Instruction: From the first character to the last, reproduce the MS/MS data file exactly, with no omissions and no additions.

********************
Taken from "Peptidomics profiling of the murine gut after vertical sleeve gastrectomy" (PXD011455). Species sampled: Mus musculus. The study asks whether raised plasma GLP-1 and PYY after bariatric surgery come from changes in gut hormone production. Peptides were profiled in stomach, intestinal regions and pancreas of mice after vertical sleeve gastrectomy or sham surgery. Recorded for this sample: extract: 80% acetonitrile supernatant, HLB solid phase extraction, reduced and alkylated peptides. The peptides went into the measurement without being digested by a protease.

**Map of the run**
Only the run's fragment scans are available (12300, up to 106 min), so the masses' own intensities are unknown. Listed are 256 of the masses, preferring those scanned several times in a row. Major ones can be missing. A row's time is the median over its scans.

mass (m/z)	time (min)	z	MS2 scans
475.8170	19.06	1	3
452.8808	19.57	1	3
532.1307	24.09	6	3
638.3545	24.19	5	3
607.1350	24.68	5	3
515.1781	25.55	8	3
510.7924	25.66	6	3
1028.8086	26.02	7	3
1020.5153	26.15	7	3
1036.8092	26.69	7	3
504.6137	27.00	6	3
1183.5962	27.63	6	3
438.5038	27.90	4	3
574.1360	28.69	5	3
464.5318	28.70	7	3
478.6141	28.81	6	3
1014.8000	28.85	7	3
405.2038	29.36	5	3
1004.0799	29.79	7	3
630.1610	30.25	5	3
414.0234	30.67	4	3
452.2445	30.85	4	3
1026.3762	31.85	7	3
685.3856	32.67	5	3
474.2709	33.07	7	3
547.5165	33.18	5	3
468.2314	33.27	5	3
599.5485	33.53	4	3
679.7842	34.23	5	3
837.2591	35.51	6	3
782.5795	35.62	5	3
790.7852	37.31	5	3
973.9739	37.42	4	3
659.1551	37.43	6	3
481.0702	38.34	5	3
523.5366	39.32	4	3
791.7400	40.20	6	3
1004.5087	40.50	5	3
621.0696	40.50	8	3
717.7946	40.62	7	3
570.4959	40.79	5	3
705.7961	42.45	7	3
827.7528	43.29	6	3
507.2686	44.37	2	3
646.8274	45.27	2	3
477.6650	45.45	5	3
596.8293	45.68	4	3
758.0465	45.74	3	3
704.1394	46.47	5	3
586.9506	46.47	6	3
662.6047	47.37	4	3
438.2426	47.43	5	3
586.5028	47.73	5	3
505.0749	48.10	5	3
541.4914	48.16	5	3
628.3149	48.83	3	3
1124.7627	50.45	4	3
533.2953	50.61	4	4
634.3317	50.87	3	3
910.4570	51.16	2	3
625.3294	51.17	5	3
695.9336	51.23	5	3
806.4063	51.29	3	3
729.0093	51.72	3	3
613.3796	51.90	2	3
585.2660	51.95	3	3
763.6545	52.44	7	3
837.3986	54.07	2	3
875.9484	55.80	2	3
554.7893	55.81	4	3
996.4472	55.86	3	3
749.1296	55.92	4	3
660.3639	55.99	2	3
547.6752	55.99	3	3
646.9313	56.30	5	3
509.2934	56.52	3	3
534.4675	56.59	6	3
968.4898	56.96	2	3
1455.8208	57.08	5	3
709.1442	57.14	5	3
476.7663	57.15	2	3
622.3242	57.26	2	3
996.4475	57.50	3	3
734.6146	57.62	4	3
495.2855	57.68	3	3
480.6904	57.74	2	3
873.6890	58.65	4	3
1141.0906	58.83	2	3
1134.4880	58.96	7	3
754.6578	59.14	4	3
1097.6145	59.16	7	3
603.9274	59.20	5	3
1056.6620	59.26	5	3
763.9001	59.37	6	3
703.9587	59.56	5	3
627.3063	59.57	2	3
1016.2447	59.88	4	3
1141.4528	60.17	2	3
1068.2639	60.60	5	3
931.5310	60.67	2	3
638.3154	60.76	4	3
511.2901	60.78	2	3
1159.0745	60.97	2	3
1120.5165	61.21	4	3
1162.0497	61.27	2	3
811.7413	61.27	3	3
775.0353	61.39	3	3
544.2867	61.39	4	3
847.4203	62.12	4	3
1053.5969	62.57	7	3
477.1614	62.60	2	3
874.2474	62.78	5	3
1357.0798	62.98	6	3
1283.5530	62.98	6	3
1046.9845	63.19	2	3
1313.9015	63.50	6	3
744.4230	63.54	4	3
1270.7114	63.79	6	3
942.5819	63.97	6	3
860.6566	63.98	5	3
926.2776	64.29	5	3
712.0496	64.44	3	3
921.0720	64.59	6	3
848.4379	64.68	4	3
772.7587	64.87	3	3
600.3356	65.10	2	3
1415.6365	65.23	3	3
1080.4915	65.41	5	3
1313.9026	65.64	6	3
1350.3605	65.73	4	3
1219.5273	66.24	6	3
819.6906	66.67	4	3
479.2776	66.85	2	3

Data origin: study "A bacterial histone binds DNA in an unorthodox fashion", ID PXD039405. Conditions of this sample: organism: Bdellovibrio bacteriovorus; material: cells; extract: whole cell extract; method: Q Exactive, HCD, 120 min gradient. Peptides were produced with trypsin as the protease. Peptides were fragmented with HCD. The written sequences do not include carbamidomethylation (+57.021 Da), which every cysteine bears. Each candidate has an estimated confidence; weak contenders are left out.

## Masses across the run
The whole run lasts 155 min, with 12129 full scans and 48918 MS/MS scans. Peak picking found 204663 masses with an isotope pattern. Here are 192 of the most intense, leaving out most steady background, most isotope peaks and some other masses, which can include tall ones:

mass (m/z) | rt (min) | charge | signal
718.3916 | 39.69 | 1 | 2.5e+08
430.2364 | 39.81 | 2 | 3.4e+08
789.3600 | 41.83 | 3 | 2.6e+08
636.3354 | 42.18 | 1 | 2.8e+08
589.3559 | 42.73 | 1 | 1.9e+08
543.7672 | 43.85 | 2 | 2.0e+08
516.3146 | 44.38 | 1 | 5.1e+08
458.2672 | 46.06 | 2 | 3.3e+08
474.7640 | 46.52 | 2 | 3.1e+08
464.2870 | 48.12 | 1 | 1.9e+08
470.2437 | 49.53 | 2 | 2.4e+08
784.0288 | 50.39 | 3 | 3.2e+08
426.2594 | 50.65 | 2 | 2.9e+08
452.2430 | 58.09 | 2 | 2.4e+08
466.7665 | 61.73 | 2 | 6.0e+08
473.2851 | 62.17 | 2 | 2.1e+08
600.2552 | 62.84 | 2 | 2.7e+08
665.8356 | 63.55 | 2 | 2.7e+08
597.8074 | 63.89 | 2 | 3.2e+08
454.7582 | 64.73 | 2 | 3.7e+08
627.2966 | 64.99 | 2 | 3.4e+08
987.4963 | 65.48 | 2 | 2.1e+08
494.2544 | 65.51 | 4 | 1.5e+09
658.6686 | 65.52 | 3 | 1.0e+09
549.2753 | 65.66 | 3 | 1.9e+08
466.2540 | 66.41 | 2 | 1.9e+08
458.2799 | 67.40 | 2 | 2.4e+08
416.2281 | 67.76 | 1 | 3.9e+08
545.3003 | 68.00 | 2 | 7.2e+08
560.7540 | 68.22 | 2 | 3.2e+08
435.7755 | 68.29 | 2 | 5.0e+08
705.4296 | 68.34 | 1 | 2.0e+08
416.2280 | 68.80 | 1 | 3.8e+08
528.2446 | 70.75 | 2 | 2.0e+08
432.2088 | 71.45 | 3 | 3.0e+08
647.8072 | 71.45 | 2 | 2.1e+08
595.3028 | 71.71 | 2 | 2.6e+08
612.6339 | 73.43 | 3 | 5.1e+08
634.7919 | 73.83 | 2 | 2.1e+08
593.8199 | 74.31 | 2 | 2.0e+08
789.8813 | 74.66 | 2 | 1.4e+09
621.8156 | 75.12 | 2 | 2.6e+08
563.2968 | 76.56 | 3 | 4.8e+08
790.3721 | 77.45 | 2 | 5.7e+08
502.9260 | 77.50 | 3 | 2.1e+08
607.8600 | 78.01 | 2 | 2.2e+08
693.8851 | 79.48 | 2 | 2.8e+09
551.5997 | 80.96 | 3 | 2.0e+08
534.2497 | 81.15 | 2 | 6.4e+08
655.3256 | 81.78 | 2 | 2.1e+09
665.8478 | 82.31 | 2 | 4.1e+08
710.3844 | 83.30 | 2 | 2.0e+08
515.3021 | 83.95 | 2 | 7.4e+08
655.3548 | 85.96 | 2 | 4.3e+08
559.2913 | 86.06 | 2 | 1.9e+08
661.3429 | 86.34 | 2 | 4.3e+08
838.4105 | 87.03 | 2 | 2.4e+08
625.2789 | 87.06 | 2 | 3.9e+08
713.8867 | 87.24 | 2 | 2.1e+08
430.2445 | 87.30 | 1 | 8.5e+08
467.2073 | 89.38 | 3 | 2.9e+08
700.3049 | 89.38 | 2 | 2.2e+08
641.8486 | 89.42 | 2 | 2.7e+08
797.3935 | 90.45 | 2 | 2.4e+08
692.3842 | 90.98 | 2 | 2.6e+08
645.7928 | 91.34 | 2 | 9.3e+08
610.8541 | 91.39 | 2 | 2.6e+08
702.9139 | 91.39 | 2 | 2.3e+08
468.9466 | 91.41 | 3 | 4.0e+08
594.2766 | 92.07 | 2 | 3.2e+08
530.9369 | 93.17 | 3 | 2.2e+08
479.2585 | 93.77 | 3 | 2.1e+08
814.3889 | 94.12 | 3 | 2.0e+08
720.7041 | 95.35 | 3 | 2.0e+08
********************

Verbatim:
Taken from "Peptidomics profiling of the murine gut after vertical sleeve gastrectomy" (PXD011455). Species sampled: Mus musculus. The study asks whether raised plasma GLP-1 and PYY after bariatric surgery come from changes in gut hormone production. Peptides were profiled in stomach, intestinal regions and pancreas of mice after vertical sleeve gastrectomy or sham surgery. Recorded for this sample: extract: 80% acetonitrile supernatant, HLB solid phase extraction, reduced and alkylated peptides. The peptides went into the measurement without being digested by a protease.

**Map of the run**
Only the run's fragment scans are available (12300, up to 106 min), so the masses' own intensities are unknown. Listed are 256 of the masses, preferring those scanned several times in a row. Major ones can be missing. A row's time is the median over its scans.

mass (m/z)	time (min)	z	MS2 scans
475.8170	19.06	1	3
452.8808	19.57	1	3
532.1307	24.09	6	3
638.3545	24.19	5	3
607.1350	24.68	5	3
515.1781	25.55	8	3
510.7924	25.66	6	3
1028.8086	26.02	7	3
1020.5153	26.15	7	3
1036.8092	26.69	7	3
504.6137	27.00	6	3
1183.5962	27.63	6	3
438.5038	27.90	4	3
574.1360	28.69	5	3
464.5318	28.70	7	3
478.6141	28.81	6	3
1014.8000	28.85	7	3
405.2038	29.36	5	3
1004.0799	29.79	7	3
630.1610	30.25	5	3
414.0234	30.67	4	3
452.2445	30.85	4	3
1026.3762	31.85	7	3
685.3856	32.67	5	3
474.2709	33.07	7	3
547.5165	33.18	5	3
468.2314	33.27	5	3
599.5485	33.53	4	3
679.7842	34.23	5	3
837.2591	35.51	6	3
782.5795	35.62	5	3
790.7852	37.31	5	3
973.9739	37.42	4	3
659.1551	37.43	6	3
481.0702	38.34	5	3
523.5366	39.32	4	3
791.7400	40.20	6	3
1004.5087	40.50	5	3
621.0696	40.50	8	3
717.7946	40.62	7	3
570.4959	40.79	5	3
705.7961	42.45	7	3
827.7528	43.29	6	3
507.2686	44.37	2	3
646.8274	45.27	2	3
477.6650	45.45	5	3
596.8293	45.68	4	3
758.0465	45.74	3	3
704.1394	46.47	5	3
586.9506	46.47	6	3
662.6047	47.37	4	3
438.2426	47.43	5	3
586.5028	47.73	5	3
505.0749	48.10	5	3
541.4914	48.16	5	3
628.3149	48.83	3	3
1124.7627	50.45	4	3
533.2953	50.61	4	4
634.3317	50.87	3	3
910.4570	51.16	2	3
625.3294	51.17	5	3
695.9336	51.23	5	3
806.4063	51.29	3	3
729.0093	51.72	3	3
613.3796	51.90	2	3
585.2660	51.95	3	3
763.6545	52.44	7	3
837.3986	54.07	2	3
875.9484	55.80	2	3
554.7893	55.81	4	3
996.4472	55.86	3	3
749.1296	55.92	4	3
660.3639	55.99	2	3
547.6752	55.99	3	3
646.9313	56.30	5	3
509.2934	56.52	3	3
534.4675	56.59	6	3
968.4898	56.96	2	3
1455.8208	57.08	5	3
709.1442	57.14	5	3
476.7663	57.15	2	3
622.3242	57.26	2	3
996.4475	57.50	3	3
734.6146	57.62	4	3
495.2855	57.68	3	3
480.6904	57.74	2	3
873.6890	58.65	4	3
1141.0906	58.83	2	3
1134.4880	58.96	7	3
754.6578	59.14	4	3
1097.6145	59.16	7	3
603.9274	59.20	5	3
1056.6620	59.26	5	3
763.9001	59.37	6	3
703.9587	59.56	5	3
627.3063	59.57	2	3
1016.2447	59.88	4	3
1141.4528	60.17	2	3
1068.2639	60.60	5	3
931.5310	60.67	2	3
638.3154	60.76	4	3
511.2901	60.78	2	3
1159.0745	60.97	2	3
1120.5165	61.21	4	3
1162.0497	61.27	2	3
811.7413	61.27	3	3
775.0353	61.39	3	3
544.2867	61.39	4	3
847.4203	62.12	4	3
1053.5969	62.57	7	3
477.1614	62.60	2	3
874.2474	62.78	5	3
1357.0798	62.98	6	3
1283.5530	62.98	6	3
1046.9845	63.19	2	3
1313.9015	63.50	6	3
744.4230	63.54	4	3
1270.7114	63.79	6	3
942.5819	63.97	6	3
860.6566	63.98	5	3
926.2776	64.29	5	3
712.0496	64.44	3	3
921.0720	64.59	6	3
848.4379	64.68	4	3
772.7587	64.87	3	3
600.3356	65.10	2	3
1415.6365	65.23	3	3
1080.4915	65.41	5	3
1313.9026	65.64	6	3
1350.3605	65.73	4	3
1219.5273	66.24	6	3
819.6906	66.67	4	3
479.2776	66.85	2	3

Data origin: study "A bacterial histone binds DNA in an unorthodox fashion", ID PXD039405. Conditions of this sample: organism: Bdellovibrio bacteriovorus; material: cells; extract: whole cell extract; method: Q Exactive, HCD, 120 min gradient. Peptides were produced with trypsin as the protease. Peptides were fragmented with HCD. The written sequences do not include carbamidomethylation (+57.021 Da), which every cysteine bears. Each candidate has an estimated confidence; weak contenders are left out.

## Masses across the run
The whole run lasts 155 min, with 12129 full scans and 48918 MS/MS scans. Peak picking found 204663 masses with an isotope pattern. Here are 192 of the most intense, leaving out most steady background, most isotope peaks and some other masses, which can include tall ones:

mass (m/z) | rt (min) | charge | signal
718.3916 | 39.69 | 1 | 2.5e+08
430.2364 | 39.81 | 2 | 3.4e+08
789.3600 | 41.83 | 3 | 2.6e+08
636.3354 | 42.18 | 1 | 2.8e+08
589.3559 | 42.73 | 1 | 1.9e+08
543.7672 | 43.85 | 2 | 2.0e+08
516.3146 | 44.38 | 1 | 5.1e+08
458.2672 | 46.06 | 2 | 3.3e+08
474.7640 | 46.52 | 2 | 3.1e+08
464.2870 | 48.12 | 1 | 1.9e+08
470.2437 | 49.53 | 2 | 2.4e+08
784.0288 | 50.39 | 3 | 3.2e+08
426.2594 | 50.65 | 2 | 2.9e+08
452.2430 | 58.09 | 2 | 2.4e+08
466.7665 | 61.73 | 2 | 6.0e+08
473.2851 | 62.17 | 2 | 2.1e+08
600.2552 | 62.84 | 2 | 2.7e+08
665.8356 | 63.55 | 2 | 2.7e+08
597.8074 | 63.89 | 2 | 3.2e+08
454.7582 | 64.73 | 2 | 3.7e+08
627.2966 | 64.99 | 2 | 3.4e+08
987.4963 | 65.48 | 2 | 2.1e+08
494.2544 | 65.51 | 4 | 1.5e+09
658.6686 | 65.52 | 3 | 1.0e+09
549.2753 | 65.66 | 3 | 1.9e+08
466.2540 | 66.41 | 2 | 1.9e+08
458.2799 | 67.40 | 2 | 2.4e+08
416.2281 | 67.76 | 1 | 3.9e+08
545.3003 | 68.00 | 2 | 7.2e+08
560.7540 | 68.22 | 2 | 3.2e+08
435.7755 | 68.29 | 2 | 5.0e+08
705.4296 | 68.34 | 1 | 2.0e+08
416.2280 | 68.80 | 1 | 3.8e+08
528.2446 | 70.75 | 2 | 2.0e+08
432.2088 | 71.45 | 3 | 3.0e+08
647.8072 | 71.45 | 2 | 2.1e+08
595.3028 | 71.71 | 2 | 2.6e+08
612.6339 | 73.43 | 3 | 5.1e+08
634.7919 | 73.83 | 2 | 2.1e+08
593.8199 | 74.31 | 2 | 2.0e+08
789.8813 | 74.66 | 2 | 1.4e+09
621.8156 | 75.12 | 2 | 2.6e+08
563.2968 | 76.56 | 3 | 4.8e+08
790.3721 | 77.45 | 2 | 5.7e+08
502.9260 | 77.50 | 3 | 2.1e+08
607.8600 | 78.01 | 2 | 2.2e+08
693.8851 | 79.48 | 2 | 2.8e+09
551.5997 | 80.96 | 3 | 2.0e+08
534.2497 | 81.15 | 2 | 6.4e+08
655.3256 | 81.78 | 2 | 2.1e+09
665.8478 | 82.31 | 2 | 4.1e+08
710.3844 | 83.30 | 2 | 2.0e+08
515.3021 | 83.95 | 2 | 7.4e+08
655.3548 | 85.96 | 2 | 4.3e+08
559.2913 | 86.06 | 2 | 1.9e+08
661.3429 | 86.34 | 2 | 4.3e+08
838.4105 | 87.03 | 2 | 2.4e+08
625.2789 | 87.06 | 2 | 3.9e+08
713.8867 | 87.24 | 2 | 2.1e+08
430.2445 | 87.30 | 1 | 8.5e+08
467.2073 | 89.38 | 3 | 2.9e+08
700.3049 | 89.38 | 2 | 2.2e+08
641.8486 | 89.42 | 2 | 2.7e+08
797.3935 | 90.45 | 2 | 2.4e+08
692.3842 | 90.98 | 2 | 2.6e+08
645.7928 | 91.34 | 2 | 9.3e+08
610.8541 | 91.39 | 2 | 2.6e+08
702.9139 | 91.39 | 2 | 2.3e+08
468.9466 | 91.41 | 3 | 4.0e+08
594.2766 | 92.07 | 2 | 3.2e+08
530.9369 | 93.17 | 3 | 2.2e+08
479.2585 | 93.77 | 3 | 2.1e+08
814.3889 | 94.12 | 3 | 2.0e+08
720.7041 | 95.35 | 3 | 2.0e+08